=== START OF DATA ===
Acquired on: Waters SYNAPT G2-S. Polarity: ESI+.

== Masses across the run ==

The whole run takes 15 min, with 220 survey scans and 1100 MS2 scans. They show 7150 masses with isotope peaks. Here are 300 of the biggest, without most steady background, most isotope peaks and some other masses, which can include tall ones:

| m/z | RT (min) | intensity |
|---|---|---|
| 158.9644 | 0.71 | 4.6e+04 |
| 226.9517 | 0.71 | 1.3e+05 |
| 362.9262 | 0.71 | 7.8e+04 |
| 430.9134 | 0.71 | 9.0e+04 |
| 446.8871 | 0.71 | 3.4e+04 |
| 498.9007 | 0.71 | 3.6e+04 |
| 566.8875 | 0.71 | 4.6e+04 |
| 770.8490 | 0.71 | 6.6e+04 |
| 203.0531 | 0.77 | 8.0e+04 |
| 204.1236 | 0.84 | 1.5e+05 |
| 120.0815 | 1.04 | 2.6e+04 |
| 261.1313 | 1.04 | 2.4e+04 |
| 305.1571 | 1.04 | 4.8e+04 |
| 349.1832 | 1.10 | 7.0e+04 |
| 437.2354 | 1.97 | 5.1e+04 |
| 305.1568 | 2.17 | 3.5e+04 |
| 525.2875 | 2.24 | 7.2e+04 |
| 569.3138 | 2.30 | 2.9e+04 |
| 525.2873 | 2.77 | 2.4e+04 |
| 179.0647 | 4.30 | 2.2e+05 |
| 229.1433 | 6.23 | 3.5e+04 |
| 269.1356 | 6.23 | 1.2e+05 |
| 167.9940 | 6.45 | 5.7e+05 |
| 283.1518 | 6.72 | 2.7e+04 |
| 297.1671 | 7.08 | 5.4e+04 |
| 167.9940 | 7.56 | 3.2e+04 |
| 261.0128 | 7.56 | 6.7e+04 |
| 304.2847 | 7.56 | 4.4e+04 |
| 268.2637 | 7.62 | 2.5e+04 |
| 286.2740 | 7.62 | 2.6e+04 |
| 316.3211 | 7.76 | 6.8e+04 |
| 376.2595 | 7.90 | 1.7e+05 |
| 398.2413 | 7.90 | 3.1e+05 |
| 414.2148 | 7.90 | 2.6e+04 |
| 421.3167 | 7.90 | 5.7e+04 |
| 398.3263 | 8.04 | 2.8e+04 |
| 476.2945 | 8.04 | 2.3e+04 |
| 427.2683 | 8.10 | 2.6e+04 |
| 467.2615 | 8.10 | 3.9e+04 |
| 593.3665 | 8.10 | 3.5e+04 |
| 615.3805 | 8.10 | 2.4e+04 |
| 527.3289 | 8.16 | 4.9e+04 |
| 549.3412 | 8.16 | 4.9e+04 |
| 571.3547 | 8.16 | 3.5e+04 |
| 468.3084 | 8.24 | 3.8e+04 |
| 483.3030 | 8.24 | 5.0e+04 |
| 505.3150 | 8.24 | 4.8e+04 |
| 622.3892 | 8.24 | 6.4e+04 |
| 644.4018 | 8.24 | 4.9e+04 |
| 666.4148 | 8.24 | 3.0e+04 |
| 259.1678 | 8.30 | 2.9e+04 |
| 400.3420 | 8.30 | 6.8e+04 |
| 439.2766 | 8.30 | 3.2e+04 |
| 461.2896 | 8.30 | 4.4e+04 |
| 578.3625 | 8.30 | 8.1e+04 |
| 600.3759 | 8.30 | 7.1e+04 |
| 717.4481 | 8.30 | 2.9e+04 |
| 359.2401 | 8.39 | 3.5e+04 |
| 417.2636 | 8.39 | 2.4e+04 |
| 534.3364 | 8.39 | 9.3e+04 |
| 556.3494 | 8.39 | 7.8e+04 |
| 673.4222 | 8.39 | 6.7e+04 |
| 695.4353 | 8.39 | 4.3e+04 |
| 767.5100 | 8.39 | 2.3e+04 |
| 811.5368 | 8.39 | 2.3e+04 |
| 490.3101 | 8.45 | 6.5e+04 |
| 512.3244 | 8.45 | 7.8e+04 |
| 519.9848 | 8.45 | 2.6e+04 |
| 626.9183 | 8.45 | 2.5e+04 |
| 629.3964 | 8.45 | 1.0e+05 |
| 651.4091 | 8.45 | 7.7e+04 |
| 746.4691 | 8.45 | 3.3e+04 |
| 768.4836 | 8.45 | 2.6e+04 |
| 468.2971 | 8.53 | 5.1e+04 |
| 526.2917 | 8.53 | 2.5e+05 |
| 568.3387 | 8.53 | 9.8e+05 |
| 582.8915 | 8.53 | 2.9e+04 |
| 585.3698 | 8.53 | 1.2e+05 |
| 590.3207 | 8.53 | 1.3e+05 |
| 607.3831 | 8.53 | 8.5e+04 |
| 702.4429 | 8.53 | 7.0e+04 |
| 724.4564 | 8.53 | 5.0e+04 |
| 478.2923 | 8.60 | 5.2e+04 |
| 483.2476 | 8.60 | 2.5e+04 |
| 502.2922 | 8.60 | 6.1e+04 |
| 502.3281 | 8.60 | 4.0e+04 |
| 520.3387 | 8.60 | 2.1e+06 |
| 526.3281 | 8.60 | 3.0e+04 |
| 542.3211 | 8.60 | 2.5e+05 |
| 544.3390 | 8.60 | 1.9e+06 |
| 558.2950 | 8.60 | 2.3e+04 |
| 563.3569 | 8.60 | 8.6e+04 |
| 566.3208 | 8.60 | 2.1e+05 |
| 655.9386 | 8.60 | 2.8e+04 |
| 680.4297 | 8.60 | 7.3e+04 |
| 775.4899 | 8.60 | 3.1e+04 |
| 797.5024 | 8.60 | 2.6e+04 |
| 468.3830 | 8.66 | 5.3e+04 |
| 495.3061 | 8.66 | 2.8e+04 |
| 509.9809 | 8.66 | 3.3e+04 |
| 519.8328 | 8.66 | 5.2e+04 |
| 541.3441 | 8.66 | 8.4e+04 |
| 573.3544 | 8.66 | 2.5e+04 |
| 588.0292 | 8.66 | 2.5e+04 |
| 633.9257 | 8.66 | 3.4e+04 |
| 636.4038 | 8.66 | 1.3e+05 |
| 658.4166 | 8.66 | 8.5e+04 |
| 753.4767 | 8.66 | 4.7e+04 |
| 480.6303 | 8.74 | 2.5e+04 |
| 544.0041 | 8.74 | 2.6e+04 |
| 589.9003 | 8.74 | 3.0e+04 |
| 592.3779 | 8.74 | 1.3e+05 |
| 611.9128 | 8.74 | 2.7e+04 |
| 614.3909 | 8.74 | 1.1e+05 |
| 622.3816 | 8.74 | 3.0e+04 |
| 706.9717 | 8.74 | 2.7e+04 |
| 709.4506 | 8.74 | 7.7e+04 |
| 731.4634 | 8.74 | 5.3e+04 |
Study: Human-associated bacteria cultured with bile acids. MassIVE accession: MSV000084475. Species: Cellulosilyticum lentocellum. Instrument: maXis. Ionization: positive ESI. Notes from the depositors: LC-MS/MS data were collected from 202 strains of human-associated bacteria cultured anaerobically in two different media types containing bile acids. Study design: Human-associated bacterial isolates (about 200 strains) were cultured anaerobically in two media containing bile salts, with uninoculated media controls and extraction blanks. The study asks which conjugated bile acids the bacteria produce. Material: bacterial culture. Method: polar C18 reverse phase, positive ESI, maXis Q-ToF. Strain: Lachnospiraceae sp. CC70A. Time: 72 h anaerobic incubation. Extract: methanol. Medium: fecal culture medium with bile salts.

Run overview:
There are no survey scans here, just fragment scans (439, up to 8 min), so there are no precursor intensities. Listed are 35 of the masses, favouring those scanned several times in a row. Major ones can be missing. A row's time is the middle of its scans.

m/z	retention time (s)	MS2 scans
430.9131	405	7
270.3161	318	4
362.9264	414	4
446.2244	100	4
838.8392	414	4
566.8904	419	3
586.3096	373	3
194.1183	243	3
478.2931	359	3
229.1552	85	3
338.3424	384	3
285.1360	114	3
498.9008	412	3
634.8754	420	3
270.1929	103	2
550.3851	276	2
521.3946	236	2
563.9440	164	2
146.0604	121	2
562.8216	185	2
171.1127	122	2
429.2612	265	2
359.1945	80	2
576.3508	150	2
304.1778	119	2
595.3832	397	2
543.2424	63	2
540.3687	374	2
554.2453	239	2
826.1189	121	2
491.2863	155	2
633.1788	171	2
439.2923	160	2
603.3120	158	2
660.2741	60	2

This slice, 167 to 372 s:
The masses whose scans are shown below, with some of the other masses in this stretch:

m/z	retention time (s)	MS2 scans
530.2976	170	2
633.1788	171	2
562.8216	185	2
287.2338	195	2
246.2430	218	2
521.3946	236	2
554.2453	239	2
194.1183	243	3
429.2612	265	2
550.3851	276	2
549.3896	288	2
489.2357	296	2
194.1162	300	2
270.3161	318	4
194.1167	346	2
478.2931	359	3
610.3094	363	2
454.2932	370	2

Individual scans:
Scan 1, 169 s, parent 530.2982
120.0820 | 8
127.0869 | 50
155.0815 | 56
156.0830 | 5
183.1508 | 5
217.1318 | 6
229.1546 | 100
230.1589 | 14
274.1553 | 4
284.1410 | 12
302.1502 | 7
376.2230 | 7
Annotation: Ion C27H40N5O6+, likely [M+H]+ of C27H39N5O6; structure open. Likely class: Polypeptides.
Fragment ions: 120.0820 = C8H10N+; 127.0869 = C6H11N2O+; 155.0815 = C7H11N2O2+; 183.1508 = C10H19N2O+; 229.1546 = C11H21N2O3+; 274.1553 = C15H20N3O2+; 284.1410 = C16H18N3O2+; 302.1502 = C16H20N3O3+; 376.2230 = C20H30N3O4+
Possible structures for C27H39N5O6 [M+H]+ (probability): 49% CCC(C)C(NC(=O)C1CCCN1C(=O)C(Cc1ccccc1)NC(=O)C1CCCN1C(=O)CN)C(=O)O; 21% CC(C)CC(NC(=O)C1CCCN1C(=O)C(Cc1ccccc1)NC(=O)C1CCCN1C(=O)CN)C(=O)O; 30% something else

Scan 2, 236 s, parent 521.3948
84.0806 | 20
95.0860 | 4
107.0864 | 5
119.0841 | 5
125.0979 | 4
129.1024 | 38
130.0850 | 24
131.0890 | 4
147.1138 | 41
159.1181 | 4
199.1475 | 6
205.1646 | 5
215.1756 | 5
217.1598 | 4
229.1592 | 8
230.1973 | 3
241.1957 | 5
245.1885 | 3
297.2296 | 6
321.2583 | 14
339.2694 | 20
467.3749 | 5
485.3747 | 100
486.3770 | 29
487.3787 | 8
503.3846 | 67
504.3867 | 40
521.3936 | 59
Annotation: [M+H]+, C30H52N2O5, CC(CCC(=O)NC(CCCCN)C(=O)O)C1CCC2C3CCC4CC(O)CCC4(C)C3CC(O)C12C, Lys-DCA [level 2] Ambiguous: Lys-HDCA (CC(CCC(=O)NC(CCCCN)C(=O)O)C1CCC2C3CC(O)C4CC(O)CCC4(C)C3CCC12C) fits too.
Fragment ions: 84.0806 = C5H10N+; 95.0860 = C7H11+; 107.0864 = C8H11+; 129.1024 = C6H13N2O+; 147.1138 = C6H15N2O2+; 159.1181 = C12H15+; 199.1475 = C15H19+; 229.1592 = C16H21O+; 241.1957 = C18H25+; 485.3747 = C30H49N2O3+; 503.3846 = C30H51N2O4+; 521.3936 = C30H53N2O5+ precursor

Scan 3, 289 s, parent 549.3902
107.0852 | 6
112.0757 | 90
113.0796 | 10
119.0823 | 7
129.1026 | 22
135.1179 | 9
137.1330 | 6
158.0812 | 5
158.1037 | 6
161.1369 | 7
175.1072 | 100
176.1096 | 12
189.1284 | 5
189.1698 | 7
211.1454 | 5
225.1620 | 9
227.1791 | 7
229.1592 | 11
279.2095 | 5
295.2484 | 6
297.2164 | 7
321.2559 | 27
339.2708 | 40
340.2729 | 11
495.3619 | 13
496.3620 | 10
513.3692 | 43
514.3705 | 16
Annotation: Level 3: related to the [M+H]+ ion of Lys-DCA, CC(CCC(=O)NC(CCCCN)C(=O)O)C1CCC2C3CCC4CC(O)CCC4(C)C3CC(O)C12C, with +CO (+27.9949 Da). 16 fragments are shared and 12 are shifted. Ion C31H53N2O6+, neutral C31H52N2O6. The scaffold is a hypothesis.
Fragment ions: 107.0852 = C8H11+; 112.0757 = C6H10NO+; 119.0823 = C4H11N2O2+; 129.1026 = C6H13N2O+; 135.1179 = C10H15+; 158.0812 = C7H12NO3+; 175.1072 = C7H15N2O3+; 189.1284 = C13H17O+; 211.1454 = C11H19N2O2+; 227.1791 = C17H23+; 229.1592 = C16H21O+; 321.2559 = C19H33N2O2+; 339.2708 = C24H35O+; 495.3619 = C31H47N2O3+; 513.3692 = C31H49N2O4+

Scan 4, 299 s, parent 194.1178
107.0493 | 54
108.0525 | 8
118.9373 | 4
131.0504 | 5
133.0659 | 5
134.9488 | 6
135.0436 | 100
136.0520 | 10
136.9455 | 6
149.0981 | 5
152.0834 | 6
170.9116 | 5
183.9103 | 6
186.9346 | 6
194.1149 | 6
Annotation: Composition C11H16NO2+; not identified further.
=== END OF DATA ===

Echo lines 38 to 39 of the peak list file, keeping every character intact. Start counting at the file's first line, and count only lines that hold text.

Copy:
| 398.2413 | 7.90 | 3.1e+05 |
| 414.2148 | 7.90 | 2.6e+04 |